The Plaintiff, a Jerusalem resident, was arrested in Ramallah in April 2002 during “Operation Defensive Shield.” He was not given any reason for his arrest. The soldiers who detained him blindfolded and handcuffed him, took him to a nearby building, beat him and threatened him with their weapons. The Plaintiff was then placed on a bus where he continued to suffer abuse. He was taken to Ofer Prison. He was initially placed in a narrow room filled with a large number of detainees who had been held for four days handcuffed and blindfolded. The room was not large enough to enable all the occupants to sit down, let alone to lie down and sleep. The only food the Plaintiff received during this period was Matza (dry crackers eaten over the Jewish Passover holiday) and water. He was later taken to a shed that had previously been used to store heavy vehicles. The shed was open to the elements at one side and did not offer shelter from the wind in any direction. The weather was very cold at the time but each detainee received just one blanket. There was very little food and the conditions were appalling. The Plaintiff was held for 21 days. On the day of his release he was handcuffed and made to wait for many hours without food or water. The military eventually took him to the Qalandiya checkpoint. He was not permitted to travel to Jerusalem (where he lives) and was obliged to reach Ramallah. His personal belongings taken at the time of his arrest, including his identity card and money, were not returned to him.
The Plaintiff was one of hundreds of detainees held by the military during “Operation Defensive Shield” in appalling conditions that violate Israel’s obligations under its own laws. The Court ruled that “even in such a situation, everything must be done to observe minimum requirements regarding conditions of detention. This was not done during detention in the temporary centers, violating the provisions of the incarceration warrant, the rules of international law as these apply in the Area, and the basic principles of Israeli administrative law.”
On 25 April 2004 HaMoked submitted a suit for damages against the State of Israel on the Plaintiff’s behalf. The suit claims that the State is liable for the soldiers’ actions. HaMoked argues that the State violated its obligations toward the Plaintiff in accordance with Israeli law and in accordance with international humanitarian law. The statement of claim notes that the assault on the Plaintiff was not an isolated incident: violence and humiliation became the norm during detentions in the framework of “Operation Defensive Shield.”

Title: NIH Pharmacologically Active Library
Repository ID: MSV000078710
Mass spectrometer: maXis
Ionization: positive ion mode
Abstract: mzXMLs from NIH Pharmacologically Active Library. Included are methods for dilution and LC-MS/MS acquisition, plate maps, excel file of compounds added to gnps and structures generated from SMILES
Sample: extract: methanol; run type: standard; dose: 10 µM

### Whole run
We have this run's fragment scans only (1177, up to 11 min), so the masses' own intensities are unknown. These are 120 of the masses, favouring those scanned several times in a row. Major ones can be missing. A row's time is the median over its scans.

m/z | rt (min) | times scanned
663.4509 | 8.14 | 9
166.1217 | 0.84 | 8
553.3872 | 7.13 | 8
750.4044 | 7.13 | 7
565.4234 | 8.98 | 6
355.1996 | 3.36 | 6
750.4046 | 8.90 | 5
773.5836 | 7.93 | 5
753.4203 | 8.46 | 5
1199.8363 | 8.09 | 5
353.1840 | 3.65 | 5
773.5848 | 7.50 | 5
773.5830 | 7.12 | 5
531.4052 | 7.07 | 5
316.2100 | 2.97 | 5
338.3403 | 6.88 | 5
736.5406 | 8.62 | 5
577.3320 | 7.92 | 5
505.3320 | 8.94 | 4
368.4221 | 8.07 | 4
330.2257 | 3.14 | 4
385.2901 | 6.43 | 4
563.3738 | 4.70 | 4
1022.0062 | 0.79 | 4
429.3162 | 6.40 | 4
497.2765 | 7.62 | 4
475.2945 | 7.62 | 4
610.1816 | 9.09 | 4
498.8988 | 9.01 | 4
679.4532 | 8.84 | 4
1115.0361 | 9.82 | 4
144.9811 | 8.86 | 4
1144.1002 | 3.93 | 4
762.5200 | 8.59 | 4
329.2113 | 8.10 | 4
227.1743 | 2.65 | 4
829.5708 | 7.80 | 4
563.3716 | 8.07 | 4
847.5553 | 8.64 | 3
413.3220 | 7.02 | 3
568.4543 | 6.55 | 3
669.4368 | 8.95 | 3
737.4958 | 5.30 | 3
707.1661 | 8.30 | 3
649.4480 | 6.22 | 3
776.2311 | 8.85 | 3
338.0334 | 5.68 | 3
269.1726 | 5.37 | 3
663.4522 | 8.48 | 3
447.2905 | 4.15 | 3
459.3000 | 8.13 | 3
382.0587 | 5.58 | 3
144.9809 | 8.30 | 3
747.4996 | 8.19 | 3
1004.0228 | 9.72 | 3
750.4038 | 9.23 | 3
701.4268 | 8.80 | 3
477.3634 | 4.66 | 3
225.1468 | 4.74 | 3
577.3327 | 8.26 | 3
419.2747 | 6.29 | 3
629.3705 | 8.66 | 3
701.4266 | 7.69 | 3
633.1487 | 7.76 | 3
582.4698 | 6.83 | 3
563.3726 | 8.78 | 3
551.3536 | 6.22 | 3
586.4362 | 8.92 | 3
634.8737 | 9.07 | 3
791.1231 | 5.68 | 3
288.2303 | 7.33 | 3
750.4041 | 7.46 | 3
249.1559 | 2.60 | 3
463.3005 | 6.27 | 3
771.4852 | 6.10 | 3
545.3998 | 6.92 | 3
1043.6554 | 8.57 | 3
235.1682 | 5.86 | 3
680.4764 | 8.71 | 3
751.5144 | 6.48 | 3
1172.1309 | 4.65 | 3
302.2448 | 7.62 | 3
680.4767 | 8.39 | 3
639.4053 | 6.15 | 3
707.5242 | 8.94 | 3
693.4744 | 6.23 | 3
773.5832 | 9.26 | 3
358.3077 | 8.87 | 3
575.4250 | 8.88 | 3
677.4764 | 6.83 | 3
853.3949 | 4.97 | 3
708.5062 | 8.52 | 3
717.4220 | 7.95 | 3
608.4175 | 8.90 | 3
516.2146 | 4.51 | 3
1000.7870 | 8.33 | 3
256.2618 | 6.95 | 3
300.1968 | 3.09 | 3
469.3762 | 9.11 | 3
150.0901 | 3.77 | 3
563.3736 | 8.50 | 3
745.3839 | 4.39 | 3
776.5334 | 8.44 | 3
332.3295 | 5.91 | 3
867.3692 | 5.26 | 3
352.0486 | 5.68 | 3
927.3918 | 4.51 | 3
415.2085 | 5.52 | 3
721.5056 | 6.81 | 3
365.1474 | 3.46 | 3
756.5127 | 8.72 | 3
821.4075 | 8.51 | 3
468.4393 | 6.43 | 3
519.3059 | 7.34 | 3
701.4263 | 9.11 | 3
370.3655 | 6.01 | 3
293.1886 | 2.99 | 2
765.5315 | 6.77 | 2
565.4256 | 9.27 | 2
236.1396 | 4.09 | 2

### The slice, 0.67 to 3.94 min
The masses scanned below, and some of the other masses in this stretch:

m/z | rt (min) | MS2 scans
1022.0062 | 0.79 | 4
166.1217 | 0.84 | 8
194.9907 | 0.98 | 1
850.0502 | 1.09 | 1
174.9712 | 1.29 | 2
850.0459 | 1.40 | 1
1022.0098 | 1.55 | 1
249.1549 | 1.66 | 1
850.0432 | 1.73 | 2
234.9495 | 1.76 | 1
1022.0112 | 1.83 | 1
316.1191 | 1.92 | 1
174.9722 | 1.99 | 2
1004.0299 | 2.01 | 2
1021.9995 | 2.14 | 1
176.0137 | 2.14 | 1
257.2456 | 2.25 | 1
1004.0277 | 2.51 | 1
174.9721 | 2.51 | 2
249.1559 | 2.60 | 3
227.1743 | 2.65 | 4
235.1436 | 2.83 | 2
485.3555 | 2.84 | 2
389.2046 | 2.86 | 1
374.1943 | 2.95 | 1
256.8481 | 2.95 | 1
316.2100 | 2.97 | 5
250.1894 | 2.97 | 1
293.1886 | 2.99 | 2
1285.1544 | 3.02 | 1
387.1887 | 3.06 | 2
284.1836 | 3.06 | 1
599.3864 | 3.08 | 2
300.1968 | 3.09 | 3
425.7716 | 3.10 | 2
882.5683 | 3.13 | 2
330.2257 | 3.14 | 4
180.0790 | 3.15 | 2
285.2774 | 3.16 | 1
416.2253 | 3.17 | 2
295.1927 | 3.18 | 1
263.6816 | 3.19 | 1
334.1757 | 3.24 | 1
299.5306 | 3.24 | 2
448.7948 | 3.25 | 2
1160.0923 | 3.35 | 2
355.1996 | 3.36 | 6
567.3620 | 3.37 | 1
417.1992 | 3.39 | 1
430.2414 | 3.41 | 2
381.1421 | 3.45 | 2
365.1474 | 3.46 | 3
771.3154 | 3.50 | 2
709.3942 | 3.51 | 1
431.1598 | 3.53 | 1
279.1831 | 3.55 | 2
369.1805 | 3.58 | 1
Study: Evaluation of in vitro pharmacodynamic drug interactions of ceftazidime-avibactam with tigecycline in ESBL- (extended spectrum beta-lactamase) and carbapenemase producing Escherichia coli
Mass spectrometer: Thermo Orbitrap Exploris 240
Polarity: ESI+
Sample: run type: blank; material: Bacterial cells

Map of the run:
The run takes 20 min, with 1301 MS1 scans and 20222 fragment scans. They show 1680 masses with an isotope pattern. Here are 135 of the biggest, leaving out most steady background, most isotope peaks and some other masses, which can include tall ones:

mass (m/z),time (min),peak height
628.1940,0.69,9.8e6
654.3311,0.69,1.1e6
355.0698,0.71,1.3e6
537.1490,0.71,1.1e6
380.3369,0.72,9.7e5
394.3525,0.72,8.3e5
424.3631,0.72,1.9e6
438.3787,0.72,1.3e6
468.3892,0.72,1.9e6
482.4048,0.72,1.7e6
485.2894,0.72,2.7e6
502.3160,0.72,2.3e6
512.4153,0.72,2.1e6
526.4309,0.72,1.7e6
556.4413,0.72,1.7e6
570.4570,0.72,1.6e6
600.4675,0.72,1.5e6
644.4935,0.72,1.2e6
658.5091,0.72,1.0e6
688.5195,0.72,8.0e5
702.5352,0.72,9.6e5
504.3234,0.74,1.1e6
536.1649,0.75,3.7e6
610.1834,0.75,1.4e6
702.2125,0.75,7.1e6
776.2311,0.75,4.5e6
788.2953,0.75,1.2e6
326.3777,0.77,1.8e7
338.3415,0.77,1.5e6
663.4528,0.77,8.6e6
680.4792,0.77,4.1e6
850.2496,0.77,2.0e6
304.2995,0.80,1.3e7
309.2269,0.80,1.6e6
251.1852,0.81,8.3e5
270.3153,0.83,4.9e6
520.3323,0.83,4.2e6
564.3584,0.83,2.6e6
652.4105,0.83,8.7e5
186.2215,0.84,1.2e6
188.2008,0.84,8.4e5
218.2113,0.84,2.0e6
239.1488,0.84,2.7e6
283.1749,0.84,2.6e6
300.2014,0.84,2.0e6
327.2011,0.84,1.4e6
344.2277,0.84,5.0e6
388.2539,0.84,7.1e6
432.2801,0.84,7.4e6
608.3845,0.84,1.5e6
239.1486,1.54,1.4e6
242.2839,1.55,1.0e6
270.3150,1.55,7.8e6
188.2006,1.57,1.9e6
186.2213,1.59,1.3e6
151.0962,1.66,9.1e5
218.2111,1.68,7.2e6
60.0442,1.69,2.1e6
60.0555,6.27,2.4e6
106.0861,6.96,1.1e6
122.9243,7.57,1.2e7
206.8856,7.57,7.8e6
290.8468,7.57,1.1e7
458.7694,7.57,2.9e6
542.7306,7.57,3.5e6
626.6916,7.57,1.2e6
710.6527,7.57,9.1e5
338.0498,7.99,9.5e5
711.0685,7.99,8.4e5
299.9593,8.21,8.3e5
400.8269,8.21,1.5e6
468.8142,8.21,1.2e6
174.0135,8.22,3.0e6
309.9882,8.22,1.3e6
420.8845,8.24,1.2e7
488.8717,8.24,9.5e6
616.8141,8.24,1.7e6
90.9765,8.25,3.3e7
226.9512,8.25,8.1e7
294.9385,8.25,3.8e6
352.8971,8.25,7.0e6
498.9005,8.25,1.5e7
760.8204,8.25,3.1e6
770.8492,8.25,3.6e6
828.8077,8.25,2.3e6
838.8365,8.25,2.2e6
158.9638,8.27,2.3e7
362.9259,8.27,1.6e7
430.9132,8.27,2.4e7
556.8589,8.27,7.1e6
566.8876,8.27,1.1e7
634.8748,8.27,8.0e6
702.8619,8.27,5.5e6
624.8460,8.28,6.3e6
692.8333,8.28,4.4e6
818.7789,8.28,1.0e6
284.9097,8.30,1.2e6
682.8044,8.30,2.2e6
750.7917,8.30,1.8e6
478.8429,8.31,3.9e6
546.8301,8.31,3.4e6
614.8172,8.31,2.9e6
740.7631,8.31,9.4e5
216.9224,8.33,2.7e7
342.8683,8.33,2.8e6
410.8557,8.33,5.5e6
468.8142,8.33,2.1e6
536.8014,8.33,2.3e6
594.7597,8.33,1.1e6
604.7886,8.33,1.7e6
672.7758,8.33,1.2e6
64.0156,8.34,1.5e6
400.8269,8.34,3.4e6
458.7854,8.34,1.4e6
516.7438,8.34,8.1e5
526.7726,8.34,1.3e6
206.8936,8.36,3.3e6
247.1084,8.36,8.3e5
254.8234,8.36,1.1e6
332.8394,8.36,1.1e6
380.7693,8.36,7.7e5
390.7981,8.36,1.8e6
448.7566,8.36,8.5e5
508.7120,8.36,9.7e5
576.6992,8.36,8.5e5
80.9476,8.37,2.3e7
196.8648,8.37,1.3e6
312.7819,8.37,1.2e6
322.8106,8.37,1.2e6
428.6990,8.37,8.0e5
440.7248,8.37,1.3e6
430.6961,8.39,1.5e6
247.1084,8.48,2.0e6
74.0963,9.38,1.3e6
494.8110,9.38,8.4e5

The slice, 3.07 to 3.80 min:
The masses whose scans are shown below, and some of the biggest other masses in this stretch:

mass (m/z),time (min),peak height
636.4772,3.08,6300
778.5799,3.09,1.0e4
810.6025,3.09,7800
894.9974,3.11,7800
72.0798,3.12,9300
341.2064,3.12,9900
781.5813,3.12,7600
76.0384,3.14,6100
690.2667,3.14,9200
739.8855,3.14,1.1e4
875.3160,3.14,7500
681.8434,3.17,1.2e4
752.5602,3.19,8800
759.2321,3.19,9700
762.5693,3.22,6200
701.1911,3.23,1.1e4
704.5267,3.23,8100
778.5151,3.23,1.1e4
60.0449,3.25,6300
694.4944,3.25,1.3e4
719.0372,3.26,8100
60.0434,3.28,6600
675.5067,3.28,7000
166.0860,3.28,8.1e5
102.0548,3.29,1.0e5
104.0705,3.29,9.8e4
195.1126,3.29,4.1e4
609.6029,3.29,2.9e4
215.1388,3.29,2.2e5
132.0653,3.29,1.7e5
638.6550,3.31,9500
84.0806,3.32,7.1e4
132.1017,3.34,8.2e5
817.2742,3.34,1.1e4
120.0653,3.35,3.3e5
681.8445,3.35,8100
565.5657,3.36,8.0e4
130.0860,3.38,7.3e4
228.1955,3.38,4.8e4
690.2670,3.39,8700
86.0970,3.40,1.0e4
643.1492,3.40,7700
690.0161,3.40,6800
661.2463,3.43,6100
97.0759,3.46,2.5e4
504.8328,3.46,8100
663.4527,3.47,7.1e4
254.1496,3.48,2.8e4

In its statement of defense submitted on 17 February 2005, the State denied all the facts presented in the statement of claim. The State further argued that even if the Plaintiff incurred damages, this occurred during “wartime action” on account of which the state is exempt from liability for damages. The State also claimed that the incident mentioned in the statement of claim constitutes an “act of state,” on account of which the state is also exempt from liability for damages. In an effort to divert the hearing and add a political note to the case, the State sought to attach as defendants individuals suspected of involvement in the attack at the Park Hotel in Netanya – following which Israel launched “Operation Defensive Shield.” The State sought to send third party notifications to these individuals, despite the absence of any causal or legal connection between their alleged actions and the damage incurred by the Plaintiff.
In a compromise agreement signed by the State and the Plaintiff on 4 February 2008, the State undertook to pay the Plaintiff the sum of NIS 105,000.